American studies is an interdisciplinary program that provides opportunities for students to study American culture, society, identity, and politics by combining coursework in a wide variety of disciplines into a single major.
Living-learning course takes an interdisciplinary look at disasters and memory
Domestic and international students explore Monticello with Dr. and Mrs. Ayers
Two classes - one studying Jewish history, the other the humanities - spend fall break in New York City
Students learn about archiving and digital collections in hands-on history course
A class project leads to independent study and, ultimately, a resource for comic arts researchers everywhere
Four cities provide a backdrop for studying urban planning on an international scale, and applying it at home
Class explores role of museums by curating an exhibit of Soviet Jewish immigrants in Richmond
Art history major gets experience curating photography exhibition at UR Downtown
Students in special topics class grapple with the complex challenges of public education
- Yellin's Work with Princeton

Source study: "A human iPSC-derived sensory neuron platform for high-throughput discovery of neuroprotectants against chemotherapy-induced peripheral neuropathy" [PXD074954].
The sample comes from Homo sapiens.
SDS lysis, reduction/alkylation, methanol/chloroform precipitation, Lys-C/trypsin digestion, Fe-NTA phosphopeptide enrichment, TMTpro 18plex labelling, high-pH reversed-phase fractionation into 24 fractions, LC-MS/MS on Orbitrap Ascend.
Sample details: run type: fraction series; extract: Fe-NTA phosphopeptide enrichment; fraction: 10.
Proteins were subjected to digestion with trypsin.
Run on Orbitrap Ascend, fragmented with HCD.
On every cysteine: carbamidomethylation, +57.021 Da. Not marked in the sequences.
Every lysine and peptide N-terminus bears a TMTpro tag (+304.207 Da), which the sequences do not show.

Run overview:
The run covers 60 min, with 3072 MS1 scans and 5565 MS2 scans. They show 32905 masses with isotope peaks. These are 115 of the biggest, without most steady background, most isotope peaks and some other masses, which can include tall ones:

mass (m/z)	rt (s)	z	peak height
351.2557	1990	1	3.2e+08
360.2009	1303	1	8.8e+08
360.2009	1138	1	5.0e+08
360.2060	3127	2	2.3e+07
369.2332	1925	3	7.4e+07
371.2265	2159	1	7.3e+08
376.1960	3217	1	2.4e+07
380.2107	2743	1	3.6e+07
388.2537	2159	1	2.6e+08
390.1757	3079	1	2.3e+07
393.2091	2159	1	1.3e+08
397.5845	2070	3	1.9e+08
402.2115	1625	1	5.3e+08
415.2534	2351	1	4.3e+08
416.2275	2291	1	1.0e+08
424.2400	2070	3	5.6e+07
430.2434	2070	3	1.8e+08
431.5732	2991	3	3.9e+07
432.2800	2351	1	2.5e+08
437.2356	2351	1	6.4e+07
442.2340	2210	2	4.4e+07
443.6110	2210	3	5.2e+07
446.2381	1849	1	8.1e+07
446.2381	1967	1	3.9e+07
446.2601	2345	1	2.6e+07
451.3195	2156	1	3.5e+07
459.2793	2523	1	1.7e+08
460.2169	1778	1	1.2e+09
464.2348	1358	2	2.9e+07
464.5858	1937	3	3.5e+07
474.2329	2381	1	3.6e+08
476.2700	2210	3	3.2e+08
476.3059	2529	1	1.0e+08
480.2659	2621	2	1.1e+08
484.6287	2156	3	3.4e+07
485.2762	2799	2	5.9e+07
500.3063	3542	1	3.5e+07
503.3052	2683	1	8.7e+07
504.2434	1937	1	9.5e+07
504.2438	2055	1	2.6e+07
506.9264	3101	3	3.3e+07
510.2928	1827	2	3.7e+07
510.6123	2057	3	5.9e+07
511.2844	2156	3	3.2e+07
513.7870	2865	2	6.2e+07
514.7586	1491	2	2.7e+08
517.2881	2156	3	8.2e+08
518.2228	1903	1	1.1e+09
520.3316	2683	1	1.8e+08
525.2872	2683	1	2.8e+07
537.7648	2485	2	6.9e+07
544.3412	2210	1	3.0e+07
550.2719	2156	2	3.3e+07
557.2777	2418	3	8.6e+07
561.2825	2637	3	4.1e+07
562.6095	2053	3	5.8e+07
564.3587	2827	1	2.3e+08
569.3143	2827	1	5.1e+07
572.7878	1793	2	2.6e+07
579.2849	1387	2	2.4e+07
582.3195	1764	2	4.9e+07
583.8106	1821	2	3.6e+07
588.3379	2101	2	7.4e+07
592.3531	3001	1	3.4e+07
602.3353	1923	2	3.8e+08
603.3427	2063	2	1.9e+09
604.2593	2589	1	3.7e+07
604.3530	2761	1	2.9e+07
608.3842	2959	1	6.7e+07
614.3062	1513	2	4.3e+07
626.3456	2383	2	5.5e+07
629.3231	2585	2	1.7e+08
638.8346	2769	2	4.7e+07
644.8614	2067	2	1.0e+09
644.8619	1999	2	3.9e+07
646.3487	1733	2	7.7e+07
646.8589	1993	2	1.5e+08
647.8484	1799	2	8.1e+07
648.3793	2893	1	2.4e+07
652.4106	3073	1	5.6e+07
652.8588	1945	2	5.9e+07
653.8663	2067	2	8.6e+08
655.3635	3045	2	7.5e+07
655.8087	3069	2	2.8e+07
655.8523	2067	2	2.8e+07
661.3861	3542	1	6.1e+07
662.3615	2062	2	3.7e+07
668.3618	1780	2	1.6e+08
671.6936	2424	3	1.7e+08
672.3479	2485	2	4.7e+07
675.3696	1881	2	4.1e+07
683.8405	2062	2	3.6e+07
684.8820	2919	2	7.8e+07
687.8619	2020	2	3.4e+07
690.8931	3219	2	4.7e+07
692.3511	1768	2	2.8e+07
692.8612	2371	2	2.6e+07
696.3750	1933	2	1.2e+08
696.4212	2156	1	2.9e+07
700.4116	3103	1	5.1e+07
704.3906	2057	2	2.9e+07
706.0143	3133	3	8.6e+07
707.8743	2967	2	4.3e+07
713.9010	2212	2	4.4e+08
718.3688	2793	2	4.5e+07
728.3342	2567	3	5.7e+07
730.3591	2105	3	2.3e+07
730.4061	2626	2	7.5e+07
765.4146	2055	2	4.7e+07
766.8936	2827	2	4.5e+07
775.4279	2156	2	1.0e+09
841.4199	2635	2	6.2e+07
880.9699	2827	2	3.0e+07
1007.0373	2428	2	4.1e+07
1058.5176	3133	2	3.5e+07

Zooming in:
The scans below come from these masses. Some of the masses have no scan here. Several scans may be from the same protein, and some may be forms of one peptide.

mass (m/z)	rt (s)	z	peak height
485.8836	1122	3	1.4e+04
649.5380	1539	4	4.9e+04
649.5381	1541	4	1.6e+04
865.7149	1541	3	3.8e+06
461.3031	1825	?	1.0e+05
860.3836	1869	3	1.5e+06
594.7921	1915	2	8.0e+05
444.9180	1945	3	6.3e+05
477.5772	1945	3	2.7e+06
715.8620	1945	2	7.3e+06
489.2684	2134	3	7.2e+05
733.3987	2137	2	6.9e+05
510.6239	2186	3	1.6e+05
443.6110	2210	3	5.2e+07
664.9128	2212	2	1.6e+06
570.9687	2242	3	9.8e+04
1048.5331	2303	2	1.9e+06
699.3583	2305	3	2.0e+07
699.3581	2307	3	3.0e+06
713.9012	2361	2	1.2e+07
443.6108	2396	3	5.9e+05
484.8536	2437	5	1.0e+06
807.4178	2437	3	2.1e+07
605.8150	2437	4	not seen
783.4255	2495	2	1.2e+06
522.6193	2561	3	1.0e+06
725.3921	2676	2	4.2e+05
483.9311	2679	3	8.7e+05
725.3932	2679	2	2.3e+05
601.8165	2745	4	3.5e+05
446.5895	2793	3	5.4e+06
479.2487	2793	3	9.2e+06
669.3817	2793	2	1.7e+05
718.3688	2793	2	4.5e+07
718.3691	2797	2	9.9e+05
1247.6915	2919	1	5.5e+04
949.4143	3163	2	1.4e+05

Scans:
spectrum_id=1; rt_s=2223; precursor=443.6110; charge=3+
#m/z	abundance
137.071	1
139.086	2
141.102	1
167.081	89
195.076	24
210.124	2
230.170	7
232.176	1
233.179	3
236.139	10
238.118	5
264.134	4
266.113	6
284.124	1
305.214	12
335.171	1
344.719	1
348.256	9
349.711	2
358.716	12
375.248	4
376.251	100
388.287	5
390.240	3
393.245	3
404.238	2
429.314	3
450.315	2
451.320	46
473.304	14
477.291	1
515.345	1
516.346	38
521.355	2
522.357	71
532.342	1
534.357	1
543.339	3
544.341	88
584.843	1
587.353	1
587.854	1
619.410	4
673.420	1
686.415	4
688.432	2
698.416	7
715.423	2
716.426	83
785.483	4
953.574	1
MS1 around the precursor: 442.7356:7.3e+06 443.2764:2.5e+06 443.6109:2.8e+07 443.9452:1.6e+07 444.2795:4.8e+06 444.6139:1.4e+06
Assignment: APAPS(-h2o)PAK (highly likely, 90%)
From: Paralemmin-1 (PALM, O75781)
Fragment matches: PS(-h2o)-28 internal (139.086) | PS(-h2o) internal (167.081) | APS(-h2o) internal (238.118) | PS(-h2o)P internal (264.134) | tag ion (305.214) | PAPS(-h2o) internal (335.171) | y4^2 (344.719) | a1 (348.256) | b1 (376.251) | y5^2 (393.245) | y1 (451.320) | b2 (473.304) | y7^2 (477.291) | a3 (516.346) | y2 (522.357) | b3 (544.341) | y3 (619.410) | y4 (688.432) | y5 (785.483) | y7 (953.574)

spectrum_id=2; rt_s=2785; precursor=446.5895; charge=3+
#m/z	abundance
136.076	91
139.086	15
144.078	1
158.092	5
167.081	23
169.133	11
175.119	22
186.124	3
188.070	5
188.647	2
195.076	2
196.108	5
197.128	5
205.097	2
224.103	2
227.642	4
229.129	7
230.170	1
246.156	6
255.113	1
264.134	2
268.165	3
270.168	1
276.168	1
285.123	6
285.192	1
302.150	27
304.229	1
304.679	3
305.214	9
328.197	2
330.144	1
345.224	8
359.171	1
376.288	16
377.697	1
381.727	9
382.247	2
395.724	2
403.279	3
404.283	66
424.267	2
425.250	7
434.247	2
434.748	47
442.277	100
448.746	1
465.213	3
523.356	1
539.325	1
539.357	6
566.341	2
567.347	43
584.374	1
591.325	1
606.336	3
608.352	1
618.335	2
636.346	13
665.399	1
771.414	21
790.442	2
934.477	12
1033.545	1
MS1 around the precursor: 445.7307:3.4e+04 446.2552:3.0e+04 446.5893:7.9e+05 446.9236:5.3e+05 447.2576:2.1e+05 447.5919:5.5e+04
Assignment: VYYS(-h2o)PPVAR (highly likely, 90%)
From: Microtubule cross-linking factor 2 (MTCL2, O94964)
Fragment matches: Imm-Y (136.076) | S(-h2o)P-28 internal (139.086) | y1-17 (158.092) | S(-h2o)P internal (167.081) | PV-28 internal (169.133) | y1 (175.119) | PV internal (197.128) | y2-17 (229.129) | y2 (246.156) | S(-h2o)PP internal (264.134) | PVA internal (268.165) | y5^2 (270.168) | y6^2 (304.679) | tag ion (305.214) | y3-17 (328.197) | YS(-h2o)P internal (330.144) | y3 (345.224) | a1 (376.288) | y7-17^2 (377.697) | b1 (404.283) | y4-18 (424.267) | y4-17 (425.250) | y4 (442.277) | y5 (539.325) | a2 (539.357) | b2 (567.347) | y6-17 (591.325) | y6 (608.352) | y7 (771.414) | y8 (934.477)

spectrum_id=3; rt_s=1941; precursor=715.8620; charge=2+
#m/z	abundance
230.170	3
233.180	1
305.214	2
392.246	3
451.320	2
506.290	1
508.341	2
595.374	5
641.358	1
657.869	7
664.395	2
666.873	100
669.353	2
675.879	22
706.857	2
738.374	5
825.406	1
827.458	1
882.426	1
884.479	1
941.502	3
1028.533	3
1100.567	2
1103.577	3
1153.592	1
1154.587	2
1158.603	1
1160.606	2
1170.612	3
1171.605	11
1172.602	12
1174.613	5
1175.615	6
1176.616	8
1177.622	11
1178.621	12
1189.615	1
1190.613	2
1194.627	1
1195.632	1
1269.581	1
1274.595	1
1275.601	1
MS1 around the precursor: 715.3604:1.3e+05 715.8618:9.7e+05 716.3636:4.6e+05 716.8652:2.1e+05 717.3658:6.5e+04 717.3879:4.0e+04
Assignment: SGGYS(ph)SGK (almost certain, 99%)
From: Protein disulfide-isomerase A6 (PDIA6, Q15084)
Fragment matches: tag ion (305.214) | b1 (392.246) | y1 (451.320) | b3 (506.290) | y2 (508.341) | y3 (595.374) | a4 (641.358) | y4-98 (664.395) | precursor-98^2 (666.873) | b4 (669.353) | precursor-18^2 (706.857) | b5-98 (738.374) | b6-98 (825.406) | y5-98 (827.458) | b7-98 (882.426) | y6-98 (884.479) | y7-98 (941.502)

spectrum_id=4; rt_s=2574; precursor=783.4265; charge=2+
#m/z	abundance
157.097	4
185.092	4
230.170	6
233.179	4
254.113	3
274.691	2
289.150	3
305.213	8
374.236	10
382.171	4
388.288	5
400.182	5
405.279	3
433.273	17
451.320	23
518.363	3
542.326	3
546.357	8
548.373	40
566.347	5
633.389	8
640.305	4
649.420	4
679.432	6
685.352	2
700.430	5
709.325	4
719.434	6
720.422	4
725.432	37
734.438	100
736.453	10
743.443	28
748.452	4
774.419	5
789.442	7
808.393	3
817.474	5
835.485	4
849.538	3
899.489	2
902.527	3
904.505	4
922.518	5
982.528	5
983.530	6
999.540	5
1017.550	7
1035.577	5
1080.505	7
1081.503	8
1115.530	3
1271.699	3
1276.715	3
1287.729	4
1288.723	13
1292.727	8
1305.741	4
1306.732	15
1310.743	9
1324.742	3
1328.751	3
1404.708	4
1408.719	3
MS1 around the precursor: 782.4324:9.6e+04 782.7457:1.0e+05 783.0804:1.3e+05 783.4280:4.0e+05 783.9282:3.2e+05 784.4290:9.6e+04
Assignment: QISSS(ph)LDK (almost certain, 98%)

Dr. Eric Yellin was one of nine scholars invited to submit a letter on Wilson’s legacy to Princeton’s Board of Trustees’ Wilson Legacy Review Committee, which was formed in response to student protests in the fall regarding the veneration of Wilson at Princeton and the broader racial culture there. He will be teaching a semester-long seminar on Wilson’s legacy at Princeton this fall.
- Winiarski Fellowship
Dr. Doug Winiarski has been awarded a semester-long Residential Fellowship from the Virginia Foundation for the Humanities to support his project, “Shakers, Jerkers & the Shawnee Prophet: Religious Encounters on the Early American Frontier.”
- Digital Scholarship Lab Recognition
The work of Drs. Rob Nelson and Edward Ayers and their colleagues in the Digital Scholarship Lab was featured in the Chronicle of Higher Education, which named the DSL’s American Panorama project a tech innovator for 2016.
- Documenting a Changing Neighborhood
Dr. Laura Browder and Dr. Patricia Herrera had their SSIR course featured on Virginia Currents. Their course, Documenting a Changing Neighborhood, allowed students to engage with the Richmond neighborhood of Church Hill to explore issues of gentrification.
- Ashe Feature in Richmond Times-Dispatch
English and American Studies professor Bert Ashe was profiled in the Richmond Times-Dispatch as he releases his book, "Twisted: My Dreadlock Chronicles."
- New Play Premieres
REMNANTS, co-written and co-directed by Dr. Patricia Herrera, recently premiered as part of the Theatre and Dance department's mainstage season. Style Weekly previewed the show.
- New Maurantonio Article
Dr. Nicole Maurantonio recently published "Remembering Rodney King: Myth, Racial Reconciliation, and Civil Rights History" in Journalism & Mass Communication Quarterly
- Browder Named University Distinguished Educator
Dr. Laura Browder was named a 2014 University of Richmond Distinguished Educator